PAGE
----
That’s not what I want to talk about, though. What I want to talk about is how our reluctance to believe in stagnant social class structure blinds us to the reality of class privilege, and how that, in turn, leads people to make idiotic suggestions to the poor about how to improve their lot. As in any discussion of privilege, the point here isn’t to make others feel guilty for what they have (as I stated above), or to imply that your social class is bad or wrong and that you should give away all your material goods. Likewise, it isn’t to imply that poverty is some spiritually elevated state. It’s merely my small attempt to encourage people to open their eyes a bit wider and take fifteen minutes to walk in another person’s shoes.

I have lifelong experience of being around people from a higher social class than mine, from being a scholarship student at an exclusive private school to conducting workshops in Tarot and spirituality for rich (largely white) people, to dating a guy whose father was a fantastically wealthy literary agent and investment banker in New York City. Along the way, I’ve noticed a couple things about rich people. Most of them aren’t bad or evil. Of course, I’ve known some slumlords and greedy real estate agents. But most rich people aren’t consciously out to screw the lower classes.

snidely

But most rich people don’t think that they’re rich. They think they’re “just like anybody else.” And this causes problems when they try to sympathize and/or give advice to those of us in lower social classes, because they come out with some incredibly stupid stuff. And those of us in the lower classes get pretty upset when someone who spends $250.00 a week at the hairdresser suggests that we stretch our $250.00 a month food budget farther by “cutting out the things you don’t really need.”

My dad was a prime example of this kind of thinking. He came to adulthood during the Great Depression, so he had an excuse. He counted every penny like Scrooge MacDuck. He was a minister and our house came with the job, so we never had to worry about rent or a house payment. We always had two recent-model cars and a well-stocked refrigerator (in fact, my dad had some food hoarding issues, so we usually had way more food on hand than we needed). I don’t remember ever having any of our utilities shut off. The credit cards were paid off every month. We went for a two-week summer vacation up north every year and most years we went somewhere in the spring. When he retired, he paid cash for the house my mom lives in now, just as he paid cash for the house I live in. And yet, I can’t remember a single day of my life when he didn’t complain that we were on the way to the poorhouse with every expense. When I reached adulthood and faced real, long-term poverty, I wanted both to laugh and punch him in the face. It’s the same reaction I have when a wealthy person tells me she has a way for me to “put $100 a month in a savings account starting right now” or recommends I simplify my needs by getting rid of my third car.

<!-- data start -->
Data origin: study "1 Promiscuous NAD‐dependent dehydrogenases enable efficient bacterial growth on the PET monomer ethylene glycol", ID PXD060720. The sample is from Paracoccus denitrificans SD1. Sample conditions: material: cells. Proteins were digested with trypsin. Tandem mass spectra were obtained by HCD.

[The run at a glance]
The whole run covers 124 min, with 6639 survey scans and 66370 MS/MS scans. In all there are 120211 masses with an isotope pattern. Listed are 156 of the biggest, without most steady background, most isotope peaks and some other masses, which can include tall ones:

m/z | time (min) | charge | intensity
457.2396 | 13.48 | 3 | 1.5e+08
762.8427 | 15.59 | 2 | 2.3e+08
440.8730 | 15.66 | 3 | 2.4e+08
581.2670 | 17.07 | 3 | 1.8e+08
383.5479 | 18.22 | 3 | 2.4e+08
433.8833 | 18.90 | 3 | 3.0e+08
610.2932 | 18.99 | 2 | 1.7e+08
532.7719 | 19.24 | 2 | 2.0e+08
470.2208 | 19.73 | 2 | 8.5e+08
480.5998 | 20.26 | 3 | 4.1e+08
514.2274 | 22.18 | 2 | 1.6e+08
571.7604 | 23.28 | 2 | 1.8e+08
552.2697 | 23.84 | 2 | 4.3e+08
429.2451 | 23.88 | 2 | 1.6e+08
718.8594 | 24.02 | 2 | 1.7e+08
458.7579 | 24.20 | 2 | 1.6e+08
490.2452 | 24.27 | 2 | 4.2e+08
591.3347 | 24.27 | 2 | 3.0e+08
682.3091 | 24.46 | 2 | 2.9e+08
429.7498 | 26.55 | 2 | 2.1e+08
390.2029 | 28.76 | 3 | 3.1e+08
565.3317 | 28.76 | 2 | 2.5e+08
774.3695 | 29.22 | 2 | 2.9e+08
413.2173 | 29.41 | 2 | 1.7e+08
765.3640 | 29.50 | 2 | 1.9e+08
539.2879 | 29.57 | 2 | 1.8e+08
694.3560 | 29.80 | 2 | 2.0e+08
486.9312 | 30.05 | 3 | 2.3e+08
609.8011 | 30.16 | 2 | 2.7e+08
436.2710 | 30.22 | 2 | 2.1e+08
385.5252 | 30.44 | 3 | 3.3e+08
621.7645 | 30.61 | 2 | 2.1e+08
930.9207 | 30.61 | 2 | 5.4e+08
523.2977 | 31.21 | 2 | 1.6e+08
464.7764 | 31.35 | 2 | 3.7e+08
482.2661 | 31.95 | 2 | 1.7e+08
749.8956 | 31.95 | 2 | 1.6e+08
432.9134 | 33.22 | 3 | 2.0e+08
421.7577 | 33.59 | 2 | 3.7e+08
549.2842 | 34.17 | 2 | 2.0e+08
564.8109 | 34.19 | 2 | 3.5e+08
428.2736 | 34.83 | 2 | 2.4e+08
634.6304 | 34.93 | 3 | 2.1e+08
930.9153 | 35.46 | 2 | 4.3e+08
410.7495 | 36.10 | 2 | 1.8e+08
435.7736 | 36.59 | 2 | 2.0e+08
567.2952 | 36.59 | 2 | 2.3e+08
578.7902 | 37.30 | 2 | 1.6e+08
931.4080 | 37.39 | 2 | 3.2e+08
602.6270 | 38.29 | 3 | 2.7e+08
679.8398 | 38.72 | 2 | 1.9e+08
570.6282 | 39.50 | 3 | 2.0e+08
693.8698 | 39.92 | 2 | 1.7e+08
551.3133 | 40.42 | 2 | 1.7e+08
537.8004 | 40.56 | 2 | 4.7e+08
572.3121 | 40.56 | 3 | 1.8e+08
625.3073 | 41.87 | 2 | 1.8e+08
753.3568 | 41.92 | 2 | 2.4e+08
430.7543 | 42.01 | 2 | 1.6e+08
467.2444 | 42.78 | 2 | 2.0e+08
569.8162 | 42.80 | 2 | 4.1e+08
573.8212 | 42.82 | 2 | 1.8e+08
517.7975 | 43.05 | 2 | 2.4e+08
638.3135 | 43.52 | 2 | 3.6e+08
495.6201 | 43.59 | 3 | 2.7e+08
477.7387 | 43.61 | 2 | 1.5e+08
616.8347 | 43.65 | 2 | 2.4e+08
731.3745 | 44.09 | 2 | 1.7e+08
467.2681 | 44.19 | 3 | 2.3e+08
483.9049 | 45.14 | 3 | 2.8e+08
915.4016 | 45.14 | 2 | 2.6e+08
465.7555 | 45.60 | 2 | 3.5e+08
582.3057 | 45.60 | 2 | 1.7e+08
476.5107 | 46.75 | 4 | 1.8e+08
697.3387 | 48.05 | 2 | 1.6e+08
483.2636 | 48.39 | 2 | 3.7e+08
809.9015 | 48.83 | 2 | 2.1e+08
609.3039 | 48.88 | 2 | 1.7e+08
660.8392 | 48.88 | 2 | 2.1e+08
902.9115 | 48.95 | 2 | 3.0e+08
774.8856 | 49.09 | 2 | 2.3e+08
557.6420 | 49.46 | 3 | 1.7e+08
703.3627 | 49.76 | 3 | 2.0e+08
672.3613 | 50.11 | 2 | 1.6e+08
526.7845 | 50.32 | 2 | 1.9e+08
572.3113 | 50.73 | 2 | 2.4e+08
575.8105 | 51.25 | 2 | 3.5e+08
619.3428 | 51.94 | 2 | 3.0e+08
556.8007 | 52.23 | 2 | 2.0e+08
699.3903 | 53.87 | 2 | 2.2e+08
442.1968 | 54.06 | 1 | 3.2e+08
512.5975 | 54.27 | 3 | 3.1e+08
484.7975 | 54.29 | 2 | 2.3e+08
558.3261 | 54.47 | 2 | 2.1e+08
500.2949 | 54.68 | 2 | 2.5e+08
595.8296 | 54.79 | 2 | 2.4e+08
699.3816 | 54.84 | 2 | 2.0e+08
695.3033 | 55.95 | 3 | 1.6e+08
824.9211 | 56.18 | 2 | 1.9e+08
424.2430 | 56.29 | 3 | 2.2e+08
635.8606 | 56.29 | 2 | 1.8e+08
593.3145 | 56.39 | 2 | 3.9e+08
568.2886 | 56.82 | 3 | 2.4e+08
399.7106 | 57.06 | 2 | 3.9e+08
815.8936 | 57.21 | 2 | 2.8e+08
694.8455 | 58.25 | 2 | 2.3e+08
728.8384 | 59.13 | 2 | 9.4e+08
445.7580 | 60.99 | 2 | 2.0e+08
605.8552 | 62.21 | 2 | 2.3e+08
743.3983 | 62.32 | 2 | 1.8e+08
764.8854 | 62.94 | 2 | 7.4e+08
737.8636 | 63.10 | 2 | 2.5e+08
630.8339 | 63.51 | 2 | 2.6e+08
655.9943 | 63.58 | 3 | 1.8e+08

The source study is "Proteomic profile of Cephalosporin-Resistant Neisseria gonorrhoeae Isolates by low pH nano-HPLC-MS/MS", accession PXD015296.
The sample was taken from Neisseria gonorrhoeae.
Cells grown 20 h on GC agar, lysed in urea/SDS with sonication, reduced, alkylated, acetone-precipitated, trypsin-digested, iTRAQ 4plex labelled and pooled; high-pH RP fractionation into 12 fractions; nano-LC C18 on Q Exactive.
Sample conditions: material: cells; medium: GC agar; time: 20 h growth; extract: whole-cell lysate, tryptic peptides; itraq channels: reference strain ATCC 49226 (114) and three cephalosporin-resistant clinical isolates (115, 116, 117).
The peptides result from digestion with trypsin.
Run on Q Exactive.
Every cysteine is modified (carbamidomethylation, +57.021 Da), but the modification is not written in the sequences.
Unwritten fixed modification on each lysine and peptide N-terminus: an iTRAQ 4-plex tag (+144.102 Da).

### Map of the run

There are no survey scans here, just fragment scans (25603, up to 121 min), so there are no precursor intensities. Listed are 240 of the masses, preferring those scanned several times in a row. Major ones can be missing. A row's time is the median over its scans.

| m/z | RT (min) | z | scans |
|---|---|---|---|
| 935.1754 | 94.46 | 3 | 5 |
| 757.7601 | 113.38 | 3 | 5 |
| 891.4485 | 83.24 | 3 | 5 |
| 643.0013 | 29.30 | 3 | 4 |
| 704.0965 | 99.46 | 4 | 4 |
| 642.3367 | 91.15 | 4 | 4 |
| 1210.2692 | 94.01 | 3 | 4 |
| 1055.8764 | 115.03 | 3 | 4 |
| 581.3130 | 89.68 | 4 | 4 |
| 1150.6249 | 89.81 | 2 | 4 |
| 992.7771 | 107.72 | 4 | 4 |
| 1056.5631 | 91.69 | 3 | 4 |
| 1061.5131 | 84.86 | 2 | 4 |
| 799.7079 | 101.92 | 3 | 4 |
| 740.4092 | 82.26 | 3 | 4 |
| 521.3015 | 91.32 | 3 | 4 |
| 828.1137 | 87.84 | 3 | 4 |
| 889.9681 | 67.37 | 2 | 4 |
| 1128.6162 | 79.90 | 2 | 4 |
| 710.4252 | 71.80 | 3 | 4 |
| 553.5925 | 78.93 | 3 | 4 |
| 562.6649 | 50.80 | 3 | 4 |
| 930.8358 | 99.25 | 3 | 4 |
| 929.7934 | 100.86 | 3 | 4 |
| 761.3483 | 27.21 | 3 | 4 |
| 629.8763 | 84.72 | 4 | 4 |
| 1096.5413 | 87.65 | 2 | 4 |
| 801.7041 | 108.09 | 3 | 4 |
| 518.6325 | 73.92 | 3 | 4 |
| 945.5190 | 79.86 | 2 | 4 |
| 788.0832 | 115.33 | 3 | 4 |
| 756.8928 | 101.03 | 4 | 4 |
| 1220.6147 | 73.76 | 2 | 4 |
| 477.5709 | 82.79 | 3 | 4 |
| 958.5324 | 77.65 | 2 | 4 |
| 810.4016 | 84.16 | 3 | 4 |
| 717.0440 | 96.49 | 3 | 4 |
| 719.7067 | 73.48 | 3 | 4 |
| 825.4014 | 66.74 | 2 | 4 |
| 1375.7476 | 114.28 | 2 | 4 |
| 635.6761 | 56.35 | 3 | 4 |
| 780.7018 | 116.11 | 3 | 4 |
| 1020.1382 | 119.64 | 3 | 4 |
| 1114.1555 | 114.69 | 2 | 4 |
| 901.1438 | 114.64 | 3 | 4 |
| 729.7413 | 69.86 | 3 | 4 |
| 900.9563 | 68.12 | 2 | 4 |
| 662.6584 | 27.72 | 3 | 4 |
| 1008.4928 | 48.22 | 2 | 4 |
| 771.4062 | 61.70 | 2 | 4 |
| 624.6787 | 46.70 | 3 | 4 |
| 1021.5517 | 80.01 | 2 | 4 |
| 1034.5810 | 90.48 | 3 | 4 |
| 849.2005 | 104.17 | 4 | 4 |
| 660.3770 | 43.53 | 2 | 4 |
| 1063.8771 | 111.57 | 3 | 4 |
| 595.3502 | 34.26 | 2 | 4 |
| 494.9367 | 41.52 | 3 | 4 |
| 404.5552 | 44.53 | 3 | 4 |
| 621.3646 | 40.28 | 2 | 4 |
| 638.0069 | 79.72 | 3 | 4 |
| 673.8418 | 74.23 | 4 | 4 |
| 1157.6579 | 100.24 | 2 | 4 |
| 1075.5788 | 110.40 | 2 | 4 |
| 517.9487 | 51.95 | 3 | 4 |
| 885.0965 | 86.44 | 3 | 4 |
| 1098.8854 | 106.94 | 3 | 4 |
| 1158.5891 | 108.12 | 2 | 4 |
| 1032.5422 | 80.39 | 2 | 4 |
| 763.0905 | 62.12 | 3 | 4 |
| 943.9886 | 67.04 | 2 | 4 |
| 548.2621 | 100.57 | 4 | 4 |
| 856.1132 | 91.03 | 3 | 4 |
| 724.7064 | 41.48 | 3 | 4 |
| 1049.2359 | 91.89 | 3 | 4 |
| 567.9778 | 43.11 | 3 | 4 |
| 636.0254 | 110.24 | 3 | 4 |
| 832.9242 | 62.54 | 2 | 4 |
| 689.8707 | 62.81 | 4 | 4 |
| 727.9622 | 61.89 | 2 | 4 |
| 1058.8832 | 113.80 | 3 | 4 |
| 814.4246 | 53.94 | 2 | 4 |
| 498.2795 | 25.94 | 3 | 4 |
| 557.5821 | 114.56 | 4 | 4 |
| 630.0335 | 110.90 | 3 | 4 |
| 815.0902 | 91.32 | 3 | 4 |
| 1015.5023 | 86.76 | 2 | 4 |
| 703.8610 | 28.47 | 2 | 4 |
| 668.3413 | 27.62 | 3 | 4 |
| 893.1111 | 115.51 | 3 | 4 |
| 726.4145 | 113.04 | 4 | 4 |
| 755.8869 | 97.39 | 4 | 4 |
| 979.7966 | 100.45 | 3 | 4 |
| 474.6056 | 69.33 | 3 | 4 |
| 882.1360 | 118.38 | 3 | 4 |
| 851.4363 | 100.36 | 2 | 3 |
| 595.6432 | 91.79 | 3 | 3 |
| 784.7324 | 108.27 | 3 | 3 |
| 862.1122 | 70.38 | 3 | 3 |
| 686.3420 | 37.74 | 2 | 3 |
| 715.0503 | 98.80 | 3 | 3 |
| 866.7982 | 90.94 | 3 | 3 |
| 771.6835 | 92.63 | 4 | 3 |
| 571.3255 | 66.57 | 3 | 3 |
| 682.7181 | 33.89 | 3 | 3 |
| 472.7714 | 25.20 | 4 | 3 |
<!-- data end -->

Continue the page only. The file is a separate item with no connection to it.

People who are well-off often miss the point about all this, or get defensive when you mention it, or both. When, a few months ago, I posted on Facebook about the irony of my father always thinking we were on the verge of destitution when we had all that we did, one of my sisters commented, “Well, but they needed two cars because Mom and Dad both worked.” The implication being that 1. Michael and I don’t need two cars because I don’t work outside the home, so stop whining and 2. Um, what does “irony” mean, again? as well as 3. My sister is clueless about the definition of poverty. Incidentally, she posted this from one of her semi-annual vacations to Hawaii.

I read an article recently about a formerly fiscally-conservative Republican getting a wake-up call to the reality of the world. It’s worth reading, but until you get to it, here’s the part that stood out for me: The narrator describes working at a school program for disadvantaged kids, where their parents sometimes went along on educational field trips. One of the field trips was going to a sit-down restaurant, and the educational part involved learning about ordering from a menu, using the tableware, and leaving a tip. The narrator thought this was the lamest field trip ever. It had to be explained to him that not everyone has had the opportunity to go to a sit-down restaurant. The experience doesn’t even enter into some people’s reality.